For two months, bottomfishing has been closed to boat based anglers here in Southern California. The primary species of bottomfish here are rockfish January and February are their primary spawning period for this popular family of fish. The closure is designed to allow them to breed unmolested in order to help ensure the long term viability of the species. I’m all for it. This weekend was supposed to be the opener. Only problem is that storms bringing wind, rain, and heavy swells have put a damper on the occasion. In response, I thought I’d spend a bit of time fishing from the shore… off the sand, jetties, or the pier.
Pier fishing isn’t just for the newly initiated. It can be fun even for seasoned anglers like myself. In this article from the Outdoors Guy, you’ll find great tips for pier success in South Florida.
If you’ve never fished off a pier, I suppose you don’t really know what you’re missing, so I’m here to tell you. Whether you choose to pier fish during the day under the hot Florida sun, or take advantage of a warm night on a pier in the north Atlantic, you never know what you may catch, which is part of the attraction. Unlike surf fishing, or casting your rod from the deck of a chartered boat, pier fishing allows you and possibly your family (kids love it) to spend time at your ‘camp’, dropping your lines (you’ll want to drop them, rather than cast when out on a pier since the fish prefer to stick close by), having some lunch, reading a book, enjoying your iPod, and reveling in what the other anglers around you are reeling in.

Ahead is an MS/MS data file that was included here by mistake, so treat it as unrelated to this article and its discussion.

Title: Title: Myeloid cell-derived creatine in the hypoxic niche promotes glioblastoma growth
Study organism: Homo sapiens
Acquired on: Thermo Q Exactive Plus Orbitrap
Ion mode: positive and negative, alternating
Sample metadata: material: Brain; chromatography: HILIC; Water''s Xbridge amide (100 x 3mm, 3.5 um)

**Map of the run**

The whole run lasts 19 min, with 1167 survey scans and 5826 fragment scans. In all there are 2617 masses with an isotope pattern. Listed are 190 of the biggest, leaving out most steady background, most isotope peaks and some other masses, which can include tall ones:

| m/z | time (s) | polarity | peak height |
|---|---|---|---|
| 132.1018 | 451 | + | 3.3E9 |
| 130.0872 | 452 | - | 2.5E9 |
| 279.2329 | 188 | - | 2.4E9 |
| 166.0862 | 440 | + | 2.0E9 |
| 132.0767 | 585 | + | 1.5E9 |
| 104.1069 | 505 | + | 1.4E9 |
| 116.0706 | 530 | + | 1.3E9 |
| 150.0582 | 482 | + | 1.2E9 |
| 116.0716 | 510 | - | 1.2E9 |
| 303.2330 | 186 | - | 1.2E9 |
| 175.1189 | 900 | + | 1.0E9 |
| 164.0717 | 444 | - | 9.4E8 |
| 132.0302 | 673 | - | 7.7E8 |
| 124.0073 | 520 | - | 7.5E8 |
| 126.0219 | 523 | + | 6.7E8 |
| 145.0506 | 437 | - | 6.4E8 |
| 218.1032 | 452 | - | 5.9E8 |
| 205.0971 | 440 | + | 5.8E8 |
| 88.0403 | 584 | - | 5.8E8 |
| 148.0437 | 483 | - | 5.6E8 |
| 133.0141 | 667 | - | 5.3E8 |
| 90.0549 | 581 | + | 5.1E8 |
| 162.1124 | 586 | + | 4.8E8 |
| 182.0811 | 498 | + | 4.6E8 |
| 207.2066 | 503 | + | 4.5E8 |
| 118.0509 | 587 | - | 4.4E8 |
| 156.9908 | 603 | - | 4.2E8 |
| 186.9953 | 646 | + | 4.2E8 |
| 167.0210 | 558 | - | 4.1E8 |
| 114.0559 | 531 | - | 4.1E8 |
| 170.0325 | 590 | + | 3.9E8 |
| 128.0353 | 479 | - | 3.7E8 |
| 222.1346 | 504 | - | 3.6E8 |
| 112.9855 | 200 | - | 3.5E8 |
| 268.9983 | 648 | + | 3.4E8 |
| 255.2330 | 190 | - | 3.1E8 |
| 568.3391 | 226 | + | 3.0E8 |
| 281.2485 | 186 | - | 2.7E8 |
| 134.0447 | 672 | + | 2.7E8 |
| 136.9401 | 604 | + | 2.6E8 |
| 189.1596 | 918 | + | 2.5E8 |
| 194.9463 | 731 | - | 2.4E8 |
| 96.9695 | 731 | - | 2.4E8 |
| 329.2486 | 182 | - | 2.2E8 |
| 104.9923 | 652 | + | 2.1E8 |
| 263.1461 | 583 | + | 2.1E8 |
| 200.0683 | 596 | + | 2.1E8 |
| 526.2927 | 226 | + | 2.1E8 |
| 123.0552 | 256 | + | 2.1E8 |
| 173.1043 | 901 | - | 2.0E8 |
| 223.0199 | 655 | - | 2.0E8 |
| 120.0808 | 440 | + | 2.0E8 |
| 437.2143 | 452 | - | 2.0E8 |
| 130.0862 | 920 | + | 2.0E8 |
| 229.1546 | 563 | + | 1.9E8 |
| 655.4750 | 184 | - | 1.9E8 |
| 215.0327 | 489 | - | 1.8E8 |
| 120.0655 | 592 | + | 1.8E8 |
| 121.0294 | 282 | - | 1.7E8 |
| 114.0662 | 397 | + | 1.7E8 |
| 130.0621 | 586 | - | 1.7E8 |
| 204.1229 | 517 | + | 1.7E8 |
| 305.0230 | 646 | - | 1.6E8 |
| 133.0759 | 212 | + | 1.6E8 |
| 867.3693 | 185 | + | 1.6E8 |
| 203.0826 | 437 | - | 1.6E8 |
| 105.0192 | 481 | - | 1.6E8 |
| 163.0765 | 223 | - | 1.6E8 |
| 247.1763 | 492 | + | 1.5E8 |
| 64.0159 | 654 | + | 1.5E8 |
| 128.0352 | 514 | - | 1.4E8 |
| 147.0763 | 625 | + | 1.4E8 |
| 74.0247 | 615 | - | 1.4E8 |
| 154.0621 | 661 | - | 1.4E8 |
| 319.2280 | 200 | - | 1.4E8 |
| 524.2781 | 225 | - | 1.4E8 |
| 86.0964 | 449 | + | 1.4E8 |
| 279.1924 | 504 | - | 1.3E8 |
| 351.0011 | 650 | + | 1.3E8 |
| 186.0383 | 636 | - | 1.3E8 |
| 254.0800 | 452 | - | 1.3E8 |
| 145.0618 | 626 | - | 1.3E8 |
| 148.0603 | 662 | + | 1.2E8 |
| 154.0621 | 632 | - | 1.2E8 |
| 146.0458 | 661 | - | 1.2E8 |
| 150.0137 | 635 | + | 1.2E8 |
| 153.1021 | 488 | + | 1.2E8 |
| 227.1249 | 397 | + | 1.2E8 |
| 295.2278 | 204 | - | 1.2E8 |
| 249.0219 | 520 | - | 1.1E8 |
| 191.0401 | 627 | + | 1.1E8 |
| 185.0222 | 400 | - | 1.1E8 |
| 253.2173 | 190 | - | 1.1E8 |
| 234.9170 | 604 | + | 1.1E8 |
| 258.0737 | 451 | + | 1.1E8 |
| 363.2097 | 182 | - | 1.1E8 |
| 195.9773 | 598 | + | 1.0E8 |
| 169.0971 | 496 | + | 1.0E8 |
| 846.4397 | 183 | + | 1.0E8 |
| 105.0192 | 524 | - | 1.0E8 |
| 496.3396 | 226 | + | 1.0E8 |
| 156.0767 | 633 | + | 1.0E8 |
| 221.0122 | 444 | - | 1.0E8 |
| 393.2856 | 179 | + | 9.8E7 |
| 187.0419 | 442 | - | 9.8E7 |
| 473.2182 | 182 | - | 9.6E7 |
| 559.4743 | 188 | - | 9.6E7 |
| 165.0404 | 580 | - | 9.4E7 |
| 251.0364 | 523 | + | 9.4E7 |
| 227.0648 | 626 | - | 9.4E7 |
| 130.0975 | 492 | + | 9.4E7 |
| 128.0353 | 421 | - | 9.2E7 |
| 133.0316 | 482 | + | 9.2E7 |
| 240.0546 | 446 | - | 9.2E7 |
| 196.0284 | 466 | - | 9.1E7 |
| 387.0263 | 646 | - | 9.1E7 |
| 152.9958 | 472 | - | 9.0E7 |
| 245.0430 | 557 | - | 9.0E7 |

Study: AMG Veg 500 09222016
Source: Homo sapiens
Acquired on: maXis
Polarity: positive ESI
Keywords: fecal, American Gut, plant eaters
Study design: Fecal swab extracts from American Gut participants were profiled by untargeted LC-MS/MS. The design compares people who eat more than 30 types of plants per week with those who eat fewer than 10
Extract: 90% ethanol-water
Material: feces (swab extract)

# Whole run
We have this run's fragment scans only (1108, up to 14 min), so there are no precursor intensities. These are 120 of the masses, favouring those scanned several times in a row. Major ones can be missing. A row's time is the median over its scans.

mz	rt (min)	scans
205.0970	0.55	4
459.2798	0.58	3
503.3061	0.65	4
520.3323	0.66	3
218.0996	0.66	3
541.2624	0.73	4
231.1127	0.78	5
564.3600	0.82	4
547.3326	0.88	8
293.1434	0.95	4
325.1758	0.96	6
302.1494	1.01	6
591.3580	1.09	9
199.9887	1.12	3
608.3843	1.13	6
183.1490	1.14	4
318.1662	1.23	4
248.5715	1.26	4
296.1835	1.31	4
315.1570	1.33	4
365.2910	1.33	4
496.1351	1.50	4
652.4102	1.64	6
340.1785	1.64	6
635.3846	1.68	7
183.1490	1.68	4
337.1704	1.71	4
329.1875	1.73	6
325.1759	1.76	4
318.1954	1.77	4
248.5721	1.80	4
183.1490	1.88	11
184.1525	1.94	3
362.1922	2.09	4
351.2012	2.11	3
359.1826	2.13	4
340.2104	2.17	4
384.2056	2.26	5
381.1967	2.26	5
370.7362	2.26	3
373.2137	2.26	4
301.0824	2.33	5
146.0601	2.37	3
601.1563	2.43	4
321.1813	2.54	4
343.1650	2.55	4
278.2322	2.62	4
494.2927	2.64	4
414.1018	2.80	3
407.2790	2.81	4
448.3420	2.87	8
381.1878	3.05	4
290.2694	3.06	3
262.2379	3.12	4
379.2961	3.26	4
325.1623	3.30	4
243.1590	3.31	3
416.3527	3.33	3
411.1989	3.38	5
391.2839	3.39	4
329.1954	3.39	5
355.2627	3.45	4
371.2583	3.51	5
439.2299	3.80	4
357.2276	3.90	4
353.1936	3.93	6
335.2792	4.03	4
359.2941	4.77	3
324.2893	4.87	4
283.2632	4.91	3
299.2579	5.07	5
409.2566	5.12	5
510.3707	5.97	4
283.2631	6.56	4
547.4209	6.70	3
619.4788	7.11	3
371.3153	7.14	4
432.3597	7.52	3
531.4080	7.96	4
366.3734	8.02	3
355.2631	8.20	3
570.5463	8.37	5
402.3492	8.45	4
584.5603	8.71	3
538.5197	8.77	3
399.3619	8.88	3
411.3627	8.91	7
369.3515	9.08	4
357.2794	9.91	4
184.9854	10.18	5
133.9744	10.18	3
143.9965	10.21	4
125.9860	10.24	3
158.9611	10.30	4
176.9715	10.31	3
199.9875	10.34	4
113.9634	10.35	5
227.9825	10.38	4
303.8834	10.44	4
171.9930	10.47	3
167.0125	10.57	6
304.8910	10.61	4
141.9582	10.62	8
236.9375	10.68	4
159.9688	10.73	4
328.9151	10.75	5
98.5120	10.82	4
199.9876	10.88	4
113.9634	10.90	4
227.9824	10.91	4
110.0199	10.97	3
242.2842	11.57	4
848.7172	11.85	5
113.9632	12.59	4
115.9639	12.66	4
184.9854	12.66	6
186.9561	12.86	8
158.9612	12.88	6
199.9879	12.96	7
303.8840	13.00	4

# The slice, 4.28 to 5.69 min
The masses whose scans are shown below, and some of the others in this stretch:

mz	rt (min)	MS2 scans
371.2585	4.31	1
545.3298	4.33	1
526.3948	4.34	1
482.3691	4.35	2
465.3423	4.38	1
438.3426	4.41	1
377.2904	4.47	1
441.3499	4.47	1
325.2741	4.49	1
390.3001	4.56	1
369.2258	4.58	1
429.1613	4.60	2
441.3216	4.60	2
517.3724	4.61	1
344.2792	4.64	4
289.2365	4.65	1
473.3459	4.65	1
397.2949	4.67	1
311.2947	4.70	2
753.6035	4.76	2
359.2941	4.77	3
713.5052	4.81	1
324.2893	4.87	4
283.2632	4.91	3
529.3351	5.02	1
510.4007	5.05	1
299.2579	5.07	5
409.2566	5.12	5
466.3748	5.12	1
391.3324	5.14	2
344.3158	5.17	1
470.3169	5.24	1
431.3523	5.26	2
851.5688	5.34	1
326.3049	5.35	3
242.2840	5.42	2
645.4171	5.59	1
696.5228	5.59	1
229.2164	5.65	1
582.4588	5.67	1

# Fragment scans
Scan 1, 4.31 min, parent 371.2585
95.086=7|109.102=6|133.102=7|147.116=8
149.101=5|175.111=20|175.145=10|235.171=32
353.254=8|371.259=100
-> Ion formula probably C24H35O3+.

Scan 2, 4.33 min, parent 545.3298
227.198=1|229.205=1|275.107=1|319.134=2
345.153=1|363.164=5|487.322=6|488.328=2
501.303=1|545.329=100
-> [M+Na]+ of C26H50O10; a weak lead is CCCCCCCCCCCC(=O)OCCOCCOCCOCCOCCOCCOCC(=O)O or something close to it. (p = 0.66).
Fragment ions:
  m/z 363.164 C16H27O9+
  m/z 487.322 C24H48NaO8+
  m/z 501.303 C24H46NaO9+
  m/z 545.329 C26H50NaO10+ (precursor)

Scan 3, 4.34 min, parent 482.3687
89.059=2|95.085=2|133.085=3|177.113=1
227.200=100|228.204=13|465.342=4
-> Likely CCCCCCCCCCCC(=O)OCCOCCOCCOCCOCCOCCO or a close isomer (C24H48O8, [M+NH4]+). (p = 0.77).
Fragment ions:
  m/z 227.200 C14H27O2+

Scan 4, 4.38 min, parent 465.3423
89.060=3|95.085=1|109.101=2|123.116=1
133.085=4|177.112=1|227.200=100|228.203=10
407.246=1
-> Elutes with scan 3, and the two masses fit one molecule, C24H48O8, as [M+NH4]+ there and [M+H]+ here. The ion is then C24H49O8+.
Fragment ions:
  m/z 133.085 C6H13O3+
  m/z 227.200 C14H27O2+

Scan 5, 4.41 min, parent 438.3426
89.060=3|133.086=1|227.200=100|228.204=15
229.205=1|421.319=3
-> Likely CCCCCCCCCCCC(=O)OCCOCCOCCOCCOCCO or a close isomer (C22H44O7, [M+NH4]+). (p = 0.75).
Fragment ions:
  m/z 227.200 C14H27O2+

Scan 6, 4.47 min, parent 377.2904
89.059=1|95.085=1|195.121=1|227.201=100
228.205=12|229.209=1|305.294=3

Most piers, or rather those intended/expected for fishing, have a small ledge for you to cut your bait on, the piers are usually equipped with a few benches scattered here and there (depending on the region you are in) and there is typically a wash station nearby as well. Because not all piers have benches, or if they do, chances are they will be full, plan on bringing a chair in addition to a cooler for your catch. Be prepared with plenty to drink; the last thing you want is to ruin a nice day of pier fishing with dehydration and you certainly don’t want to lose your spot along the rail to go off in search of a cold bottle of water or a snack. Chances are you’re going to be there a while, so plan for it. Even with the best intentions of only stepping out on the pier for a ‘few casts’ , once you start to see someone nearby bring up a snapper or a skate, you’re going to want to stick around to see what else is down there waiting to bite!
Photots: Hal Scott Photography (top); Outdoors Guy (above)